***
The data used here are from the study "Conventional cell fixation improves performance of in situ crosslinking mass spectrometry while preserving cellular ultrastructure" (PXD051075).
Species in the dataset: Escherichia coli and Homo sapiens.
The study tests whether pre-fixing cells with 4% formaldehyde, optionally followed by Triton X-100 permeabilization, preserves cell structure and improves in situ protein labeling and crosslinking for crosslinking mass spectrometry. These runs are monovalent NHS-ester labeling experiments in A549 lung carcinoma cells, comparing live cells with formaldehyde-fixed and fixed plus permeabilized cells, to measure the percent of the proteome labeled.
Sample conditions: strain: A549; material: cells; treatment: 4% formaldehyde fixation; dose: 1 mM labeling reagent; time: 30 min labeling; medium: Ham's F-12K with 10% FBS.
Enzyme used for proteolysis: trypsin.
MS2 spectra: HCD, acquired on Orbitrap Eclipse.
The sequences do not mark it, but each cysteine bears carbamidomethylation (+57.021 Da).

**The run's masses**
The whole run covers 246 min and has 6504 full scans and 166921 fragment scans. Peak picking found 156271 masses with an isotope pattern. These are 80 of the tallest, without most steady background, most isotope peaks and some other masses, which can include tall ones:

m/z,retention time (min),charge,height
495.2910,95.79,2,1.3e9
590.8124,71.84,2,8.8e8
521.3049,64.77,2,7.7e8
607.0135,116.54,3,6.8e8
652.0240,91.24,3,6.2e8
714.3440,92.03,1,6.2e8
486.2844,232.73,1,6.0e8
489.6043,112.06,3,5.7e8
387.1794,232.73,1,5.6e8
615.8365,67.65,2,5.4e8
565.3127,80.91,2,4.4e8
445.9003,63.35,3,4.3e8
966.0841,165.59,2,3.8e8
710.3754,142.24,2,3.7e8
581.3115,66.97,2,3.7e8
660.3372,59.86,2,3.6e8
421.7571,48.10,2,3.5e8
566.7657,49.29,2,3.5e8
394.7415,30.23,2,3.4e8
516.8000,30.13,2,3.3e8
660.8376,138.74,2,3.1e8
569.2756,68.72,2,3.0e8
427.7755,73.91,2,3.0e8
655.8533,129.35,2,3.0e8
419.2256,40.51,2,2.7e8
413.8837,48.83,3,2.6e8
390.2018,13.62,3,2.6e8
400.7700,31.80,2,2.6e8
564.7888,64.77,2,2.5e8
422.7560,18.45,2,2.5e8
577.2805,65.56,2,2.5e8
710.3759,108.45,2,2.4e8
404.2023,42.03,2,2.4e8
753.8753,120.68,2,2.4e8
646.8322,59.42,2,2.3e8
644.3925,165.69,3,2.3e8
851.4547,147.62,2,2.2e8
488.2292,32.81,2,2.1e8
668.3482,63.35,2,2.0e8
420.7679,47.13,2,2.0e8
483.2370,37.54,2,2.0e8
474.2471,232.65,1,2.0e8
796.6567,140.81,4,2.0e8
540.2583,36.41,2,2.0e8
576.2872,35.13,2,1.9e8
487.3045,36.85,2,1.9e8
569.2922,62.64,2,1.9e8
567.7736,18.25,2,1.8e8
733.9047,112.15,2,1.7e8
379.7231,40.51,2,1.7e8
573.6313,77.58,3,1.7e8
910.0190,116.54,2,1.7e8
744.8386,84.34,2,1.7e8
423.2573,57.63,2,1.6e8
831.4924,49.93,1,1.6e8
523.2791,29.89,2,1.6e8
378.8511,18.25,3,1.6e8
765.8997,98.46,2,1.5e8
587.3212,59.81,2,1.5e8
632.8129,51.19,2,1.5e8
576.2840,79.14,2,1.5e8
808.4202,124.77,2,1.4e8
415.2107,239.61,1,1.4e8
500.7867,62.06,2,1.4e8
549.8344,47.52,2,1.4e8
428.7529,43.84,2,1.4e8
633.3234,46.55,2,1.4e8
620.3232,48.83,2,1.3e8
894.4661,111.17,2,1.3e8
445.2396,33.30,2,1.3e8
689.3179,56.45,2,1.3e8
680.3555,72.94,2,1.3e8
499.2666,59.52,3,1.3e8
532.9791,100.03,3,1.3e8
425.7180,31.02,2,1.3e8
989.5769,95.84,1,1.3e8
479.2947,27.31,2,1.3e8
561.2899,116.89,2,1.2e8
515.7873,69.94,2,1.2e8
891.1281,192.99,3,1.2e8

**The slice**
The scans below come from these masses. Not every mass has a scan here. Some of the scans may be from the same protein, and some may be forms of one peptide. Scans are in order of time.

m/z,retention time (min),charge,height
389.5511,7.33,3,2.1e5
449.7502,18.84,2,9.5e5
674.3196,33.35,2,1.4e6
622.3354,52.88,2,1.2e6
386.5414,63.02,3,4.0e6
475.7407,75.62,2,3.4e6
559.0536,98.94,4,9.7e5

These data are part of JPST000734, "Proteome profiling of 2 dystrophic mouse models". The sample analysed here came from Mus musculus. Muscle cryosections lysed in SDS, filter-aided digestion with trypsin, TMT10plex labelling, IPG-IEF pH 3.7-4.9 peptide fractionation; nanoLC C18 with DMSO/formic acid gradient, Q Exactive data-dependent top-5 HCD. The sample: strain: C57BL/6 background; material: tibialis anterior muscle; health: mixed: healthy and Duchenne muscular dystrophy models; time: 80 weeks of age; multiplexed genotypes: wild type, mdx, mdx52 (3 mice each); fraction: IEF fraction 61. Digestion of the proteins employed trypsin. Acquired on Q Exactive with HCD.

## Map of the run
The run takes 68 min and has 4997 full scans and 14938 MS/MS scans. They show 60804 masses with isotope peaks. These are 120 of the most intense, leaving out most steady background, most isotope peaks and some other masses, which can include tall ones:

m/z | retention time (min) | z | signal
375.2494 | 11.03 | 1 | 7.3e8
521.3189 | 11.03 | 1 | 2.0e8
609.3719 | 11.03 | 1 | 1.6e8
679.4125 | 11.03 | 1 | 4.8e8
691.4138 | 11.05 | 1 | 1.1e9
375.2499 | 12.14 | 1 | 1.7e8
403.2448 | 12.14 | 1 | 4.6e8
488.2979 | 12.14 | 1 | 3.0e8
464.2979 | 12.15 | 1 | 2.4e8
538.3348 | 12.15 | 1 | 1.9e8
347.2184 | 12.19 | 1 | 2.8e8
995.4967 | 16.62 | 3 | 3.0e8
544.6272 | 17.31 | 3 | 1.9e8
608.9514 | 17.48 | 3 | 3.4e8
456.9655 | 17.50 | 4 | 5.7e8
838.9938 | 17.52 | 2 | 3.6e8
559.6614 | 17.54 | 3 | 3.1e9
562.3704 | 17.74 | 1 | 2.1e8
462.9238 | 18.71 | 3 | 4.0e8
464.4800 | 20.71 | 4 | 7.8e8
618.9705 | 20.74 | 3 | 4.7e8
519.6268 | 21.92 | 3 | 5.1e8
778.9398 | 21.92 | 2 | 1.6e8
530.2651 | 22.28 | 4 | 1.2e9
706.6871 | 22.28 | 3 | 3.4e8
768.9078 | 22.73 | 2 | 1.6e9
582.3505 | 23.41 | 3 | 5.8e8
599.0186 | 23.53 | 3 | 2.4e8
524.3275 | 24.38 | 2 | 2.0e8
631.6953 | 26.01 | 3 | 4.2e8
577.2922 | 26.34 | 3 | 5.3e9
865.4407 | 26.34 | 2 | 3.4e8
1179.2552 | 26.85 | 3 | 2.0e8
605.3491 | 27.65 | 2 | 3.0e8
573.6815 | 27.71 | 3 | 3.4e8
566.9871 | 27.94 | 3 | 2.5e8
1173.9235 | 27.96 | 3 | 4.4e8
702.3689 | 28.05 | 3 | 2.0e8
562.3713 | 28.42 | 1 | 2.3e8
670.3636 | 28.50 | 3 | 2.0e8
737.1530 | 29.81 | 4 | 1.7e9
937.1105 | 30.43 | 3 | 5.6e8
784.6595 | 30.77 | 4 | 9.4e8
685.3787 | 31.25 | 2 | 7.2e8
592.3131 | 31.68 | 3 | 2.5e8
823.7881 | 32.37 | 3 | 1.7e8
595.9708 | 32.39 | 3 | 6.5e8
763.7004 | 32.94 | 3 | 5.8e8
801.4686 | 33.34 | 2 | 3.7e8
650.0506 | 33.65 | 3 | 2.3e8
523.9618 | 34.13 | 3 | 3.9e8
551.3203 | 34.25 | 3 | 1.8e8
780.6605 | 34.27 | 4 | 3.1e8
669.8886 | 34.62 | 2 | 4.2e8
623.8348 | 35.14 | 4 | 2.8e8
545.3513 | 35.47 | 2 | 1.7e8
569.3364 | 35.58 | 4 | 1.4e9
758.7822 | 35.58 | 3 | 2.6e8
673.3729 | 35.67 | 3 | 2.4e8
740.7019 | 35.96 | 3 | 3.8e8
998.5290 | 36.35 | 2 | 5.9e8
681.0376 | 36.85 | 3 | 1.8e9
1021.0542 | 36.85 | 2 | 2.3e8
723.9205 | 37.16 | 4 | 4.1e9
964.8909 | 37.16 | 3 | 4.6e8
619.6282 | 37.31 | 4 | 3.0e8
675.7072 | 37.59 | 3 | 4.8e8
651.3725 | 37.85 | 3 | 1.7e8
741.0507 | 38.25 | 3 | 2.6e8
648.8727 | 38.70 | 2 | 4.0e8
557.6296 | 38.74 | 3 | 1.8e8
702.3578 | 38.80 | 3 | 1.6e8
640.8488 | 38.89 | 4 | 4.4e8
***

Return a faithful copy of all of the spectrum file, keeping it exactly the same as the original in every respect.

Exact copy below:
The data used here are from the study "Conventional cell fixation improves performance of in situ crosslinking mass spectrometry while preserving cellular ultrastructure" (PXD051075).
Species in the dataset: Escherichia coli and Homo sapiens.
The study tests whether pre-fixing cells with 4% formaldehyde, optionally followed by Triton X-100 permeabilization, preserves cell structure and improves in situ protein labeling and crosslinking for crosslinking mass spectrometry. These runs are monovalent NHS-ester labeling experiments in A549 lung carcinoma cells, comparing live cells with formaldehyde-fixed and fixed plus permeabilized cells, to measure the percent of the proteome labeled.
Sample conditions: strain: A549; material: cells; treatment: 4% formaldehyde fixation; dose: 1 mM labeling reagent; time: 30 min labeling; medium: Ham's F-12K with 10% FBS.
Enzyme used for proteolysis: trypsin.
MS2 spectra: HCD, acquired on Orbitrap Eclipse.
The sequences do not mark it, but each cysteine bears carbamidomethylation (+57.021 Da).

**The run's masses**
The whole run covers 246 min and has 6504 full scans and 166921 fragment scans. Peak picking found 156271 masses with an isotope pattern. These are 80 of the tallest, without most steady background, most isotope peaks and some other masses, which can include tall ones:

m/z,retention time (min),charge,height
495.2910,95.79,2,1.3e9
590.8124,71.84,2,8.8e8
521.3049,64.77,2,7.7e8
607.0135,116.54,3,6.8e8
652.0240,91.24,3,6.2e8
714.3440,92.03,1,6.2e8
486.2844,232.73,1,6.0e8
489.6043,112.06,3,5.7e8
387.1794,232.73,1,5.6e8
615.8365,67.65,2,5.4e8
565.3127,80.91,2,4.4e8
445.9003,63.35,3,4.3e8
966.0841,165.59,2,3.8e8
710.3754,142.24,2,3.7e8
581.3115,66.97,2,3.7e8
660.3372,59.86,2,3.6e8
421.7571,48.10,2,3.5e8
566.7657,49.29,2,3.5e8
394.7415,30.23,2,3.4e8
516.8000,30.13,2,3.3e8
660.8376,138.74,2,3.1e8
569.2756,68.72,2,3.0e8
427.7755,73.91,2,3.0e8
655.8533,129.35,2,3.0e8
419.2256,40.51,2,2.7e8
413.8837,48.83,3,2.6e8
390.2018,13.62,3,2.6e8
400.7700,31.80,2,2.6e8
564.7888,64.77,2,2.5e8
422.7560,18.45,2,2.5e8
577.2805,65.56,2,2.5e8
710.3759,108.45,2,2.4e8
404.2023,42.03,2,2.4e8
753.8753,120.68,2,2.4e8
646.8322,59.42,2,2.3e8
644.3925,165.69,3,2.3e8
851.4547,147.62,2,2.2e8
488.2292,32.81,2,2.1e8
668.3482,63.35,2,2.0e8
420.7679,47.13,2,2.0e8
483.2370,37.54,2,2.0e8
474.2471,232.65,1,2.0e8
796.6567,140.81,4,2.0e8
540.2583,36.41,2,2.0e8
576.2872,35.13,2,1.9e8
487.3045,36.85,2,1.9e8
569.2922,62.64,2,1.9e8
567.7736,18.25,2,1.8e8
733.9047,112.15,2,1.7e8
379.7231,40.51,2,1.7e8
573.6313,77.58,3,1.7e8
910.0190,116.54,2,1.7e8
744.8386,84.34,2,1.7e8
423.2573,57.63,2,1.6e8
831.4924,49.93,1,1.6e8
523.2791,29.89,2,1.6e8
378.8511,18.25,3,1.6e8
765.8997,98.46,2,1.5e8
587.3212,59.81,2,1.5e8
632.8129,51.19,2,1.5e8
576.2840,79.14,2,1.5e8
808.4202,124.77,2,1.4e8
415.2107,239.61,1,1.4e8
500.7867,62.06,2,1.4e8
549.8344,47.52,2,1.4e8
428.7529,43.84,2,1.4e8
633.3234,46.55,2,1.4e8
620.3232,48.83,2,1.3e8
894.4661,111.17,2,1.3e8
445.2396,33.30,2,1.3e8
689.3179,56.45,2,1.3e8
680.3555,72.94,2,1.3e8
499.2666,59.52,3,1.3e8
532.9791,100.03,3,1.3e8
425.7180,31.02,2,1.3e8
989.5769,95.84,1,1.3e8
479.2947,27.31,2,1.3e8
561.2899,116.89,2,1.2e8
515.7873,69.94,2,1.2e8
891.1281,192.99,3,1.2e8

**The slice**
The scans below come from these masses. Not every mass has a scan here. Some of the scans may be from the same protein, and some may be forms of one peptide. Scans are in order of time.

m/z,retention time (min),charge,height
389.5511,7.33,3,2.1e5
449.7502,18.84,2,9.5e5
674.3196,33.35,2,1.4e6
622.3354,52.88,2,1.2e6
386.5414,63.02,3,4.0e6
475.7407,75.62,2,3.4e6
559.0536,98.94,4,9.7e5

These data are part of JPST000734, "Proteome profiling of 2 dystrophic mouse models". The sample analysed here came from Mus musculus. Muscle cryosections lysed in SDS, filter-aided digestion with trypsin, TMT10plex labelling, IPG-IEF pH 3.7-4.9 peptide fractionation; nanoLC C18 with DMSO/formic acid gradient, Q Exactive data-dependent top-5 HCD. The sample: strain: C57BL/6 background; material: tibialis anterior muscle; health: mixed: healthy and Duchenne muscular dystrophy models; time: 80 weeks of age; multiplexed genotypes: wild type, mdx, mdx52 (3 mice each); fraction: IEF fraction 61. Digestion of the proteins employed trypsin. Acquired on Q Exactive with HCD.

## Map of the run
The run takes 68 min and has 4997 full scans and 14938 MS/MS scans. They show 60804 masses with isotope peaks. These are 120 of the most intense, leaving out most steady background, most isotope peaks and some other masses, which can include tall ones:

m/z | retention time (min) | z | signal
375.2494 | 11.03 | 1 | 7.3e8
521.3189 | 11.03 | 1 | 2.0e8
609.3719 | 11.03 | 1 | 1.6e8
679.4125 | 11.03 | 1 | 4.8e8
691.4138 | 11.05 | 1 | 1.1e9
375.2499 | 12.14 | 1 | 1.7e8
403.2448 | 12.14 | 1 | 4.6e8
488.2979 | 12.14 | 1 | 3.0e8
464.2979 | 12.15 | 1 | 2.4e8
538.3348 | 12.15 | 1 | 1.9e8
347.2184 | 12.19 | 1 | 2.8e8
995.4967 | 16.62 | 3 | 3.0e8
544.6272 | 17.31 | 3 | 1.9e8
608.9514 | 17.48 | 3 | 3.4e8
456.9655 | 17.50 | 4 | 5.7e8
838.9938 | 17.52 | 2 | 3.6e8
559.6614 | 17.54 | 3 | 3.1e9
562.3704 | 17.74 | 1 | 2.1e8
462.9238 | 18.71 | 3 | 4.0e8
464.4800 | 20.71 | 4 | 7.8e8
618.9705 | 20.74 | 3 | 4.7e8
519.6268 | 21.92 | 3 | 5.1e8
778.9398 | 21.92 | 2 | 1.6e8
530.2651 | 22.28 | 4 | 1.2e9
706.6871 | 22.28 | 3 | 3.4e8
768.9078 | 22.73 | 2 | 1.6e9
582.3505 | 23.41 | 3 | 5.8e8
599.0186 | 23.53 | 3 | 2.4e8
524.3275 | 24.38 | 2 | 2.0e8
631.6953 | 26.01 | 3 | 4.2e8
577.2922 | 26.34 | 3 | 5.3e9
865.4407 | 26.34 | 2 | 3.4e8
1179.2552 | 26.85 | 3 | 2.0e8
605.3491 | 27.65 | 2 | 3.0e8
573.6815 | 27.71 | 3 | 3.4e8
566.9871 | 27.94 | 3 | 2.5e8
1173.9235 | 27.96 | 3 | 4.4e8
702.3689 | 28.05 | 3 | 2.0e8
562.3713 | 28.42 | 1 | 2.3e8
670.3636 | 28.50 | 3 | 2.0e8
737.1530 | 29.81 | 4 | 1.7e9
937.1105 | 30.43 | 3 | 5.6e8
784.6595 | 30.77 | 4 | 9.4e8
685.3787 | 31.25 | 2 | 7.2e8
592.3131 | 31.68 | 3 | 2.5e8
823.7881 | 32.37 | 3 | 1.7e8
595.9708 | 32.39 | 3 | 6.5e8
763.7004 | 32.94 | 3 | 5.8e8
801.4686 | 33.34 | 2 | 3.7e8
650.0506 | 33.65 | 3 | 2.3e8
523.9618 | 34.13 | 3 | 3.9e8
551.3203 | 34.25 | 3 | 1.8e8
780.6605 | 34.27 | 4 | 3.1e8
669.8886 | 34.62 | 2 | 4.2e8
623.8348 | 35.14 | 4 | 2.8e8
545.3513 | 35.47 | 2 | 1.7e8
569.3364 | 35.58 | 4 | 1.4e9
758.7822 | 35.58 | 3 | 2.6e8
673.3729 | 35.67 | 3 | 2.4e8
740.7019 | 35.96 | 3 | 3.8e8
998.5290 | 36.35 | 2 | 5.9e8
681.0376 | 36.85 | 3 | 1.8e9
1021.0542 | 36.85 | 2 | 2.3e8
723.9205 | 37.16 | 4 | 4.1e9
964.8909 | 37.16 | 3 | 4.6e8
619.6282 | 37.31 | 4 | 3.0e8
675.7072 | 37.59 | 3 | 4.8e8
651.3725 | 37.85 | 3 | 1.7e8
741.0507 | 38.25 | 3 | 2.6e8
648.8727 | 38.70 | 2 | 4.0e8
557.6296 | 38.74 | 3 | 1.8e8
702.3578 | 38.80 | 3 | 1.6e8
640.8488 | 38.89 | 4 | 4.4e8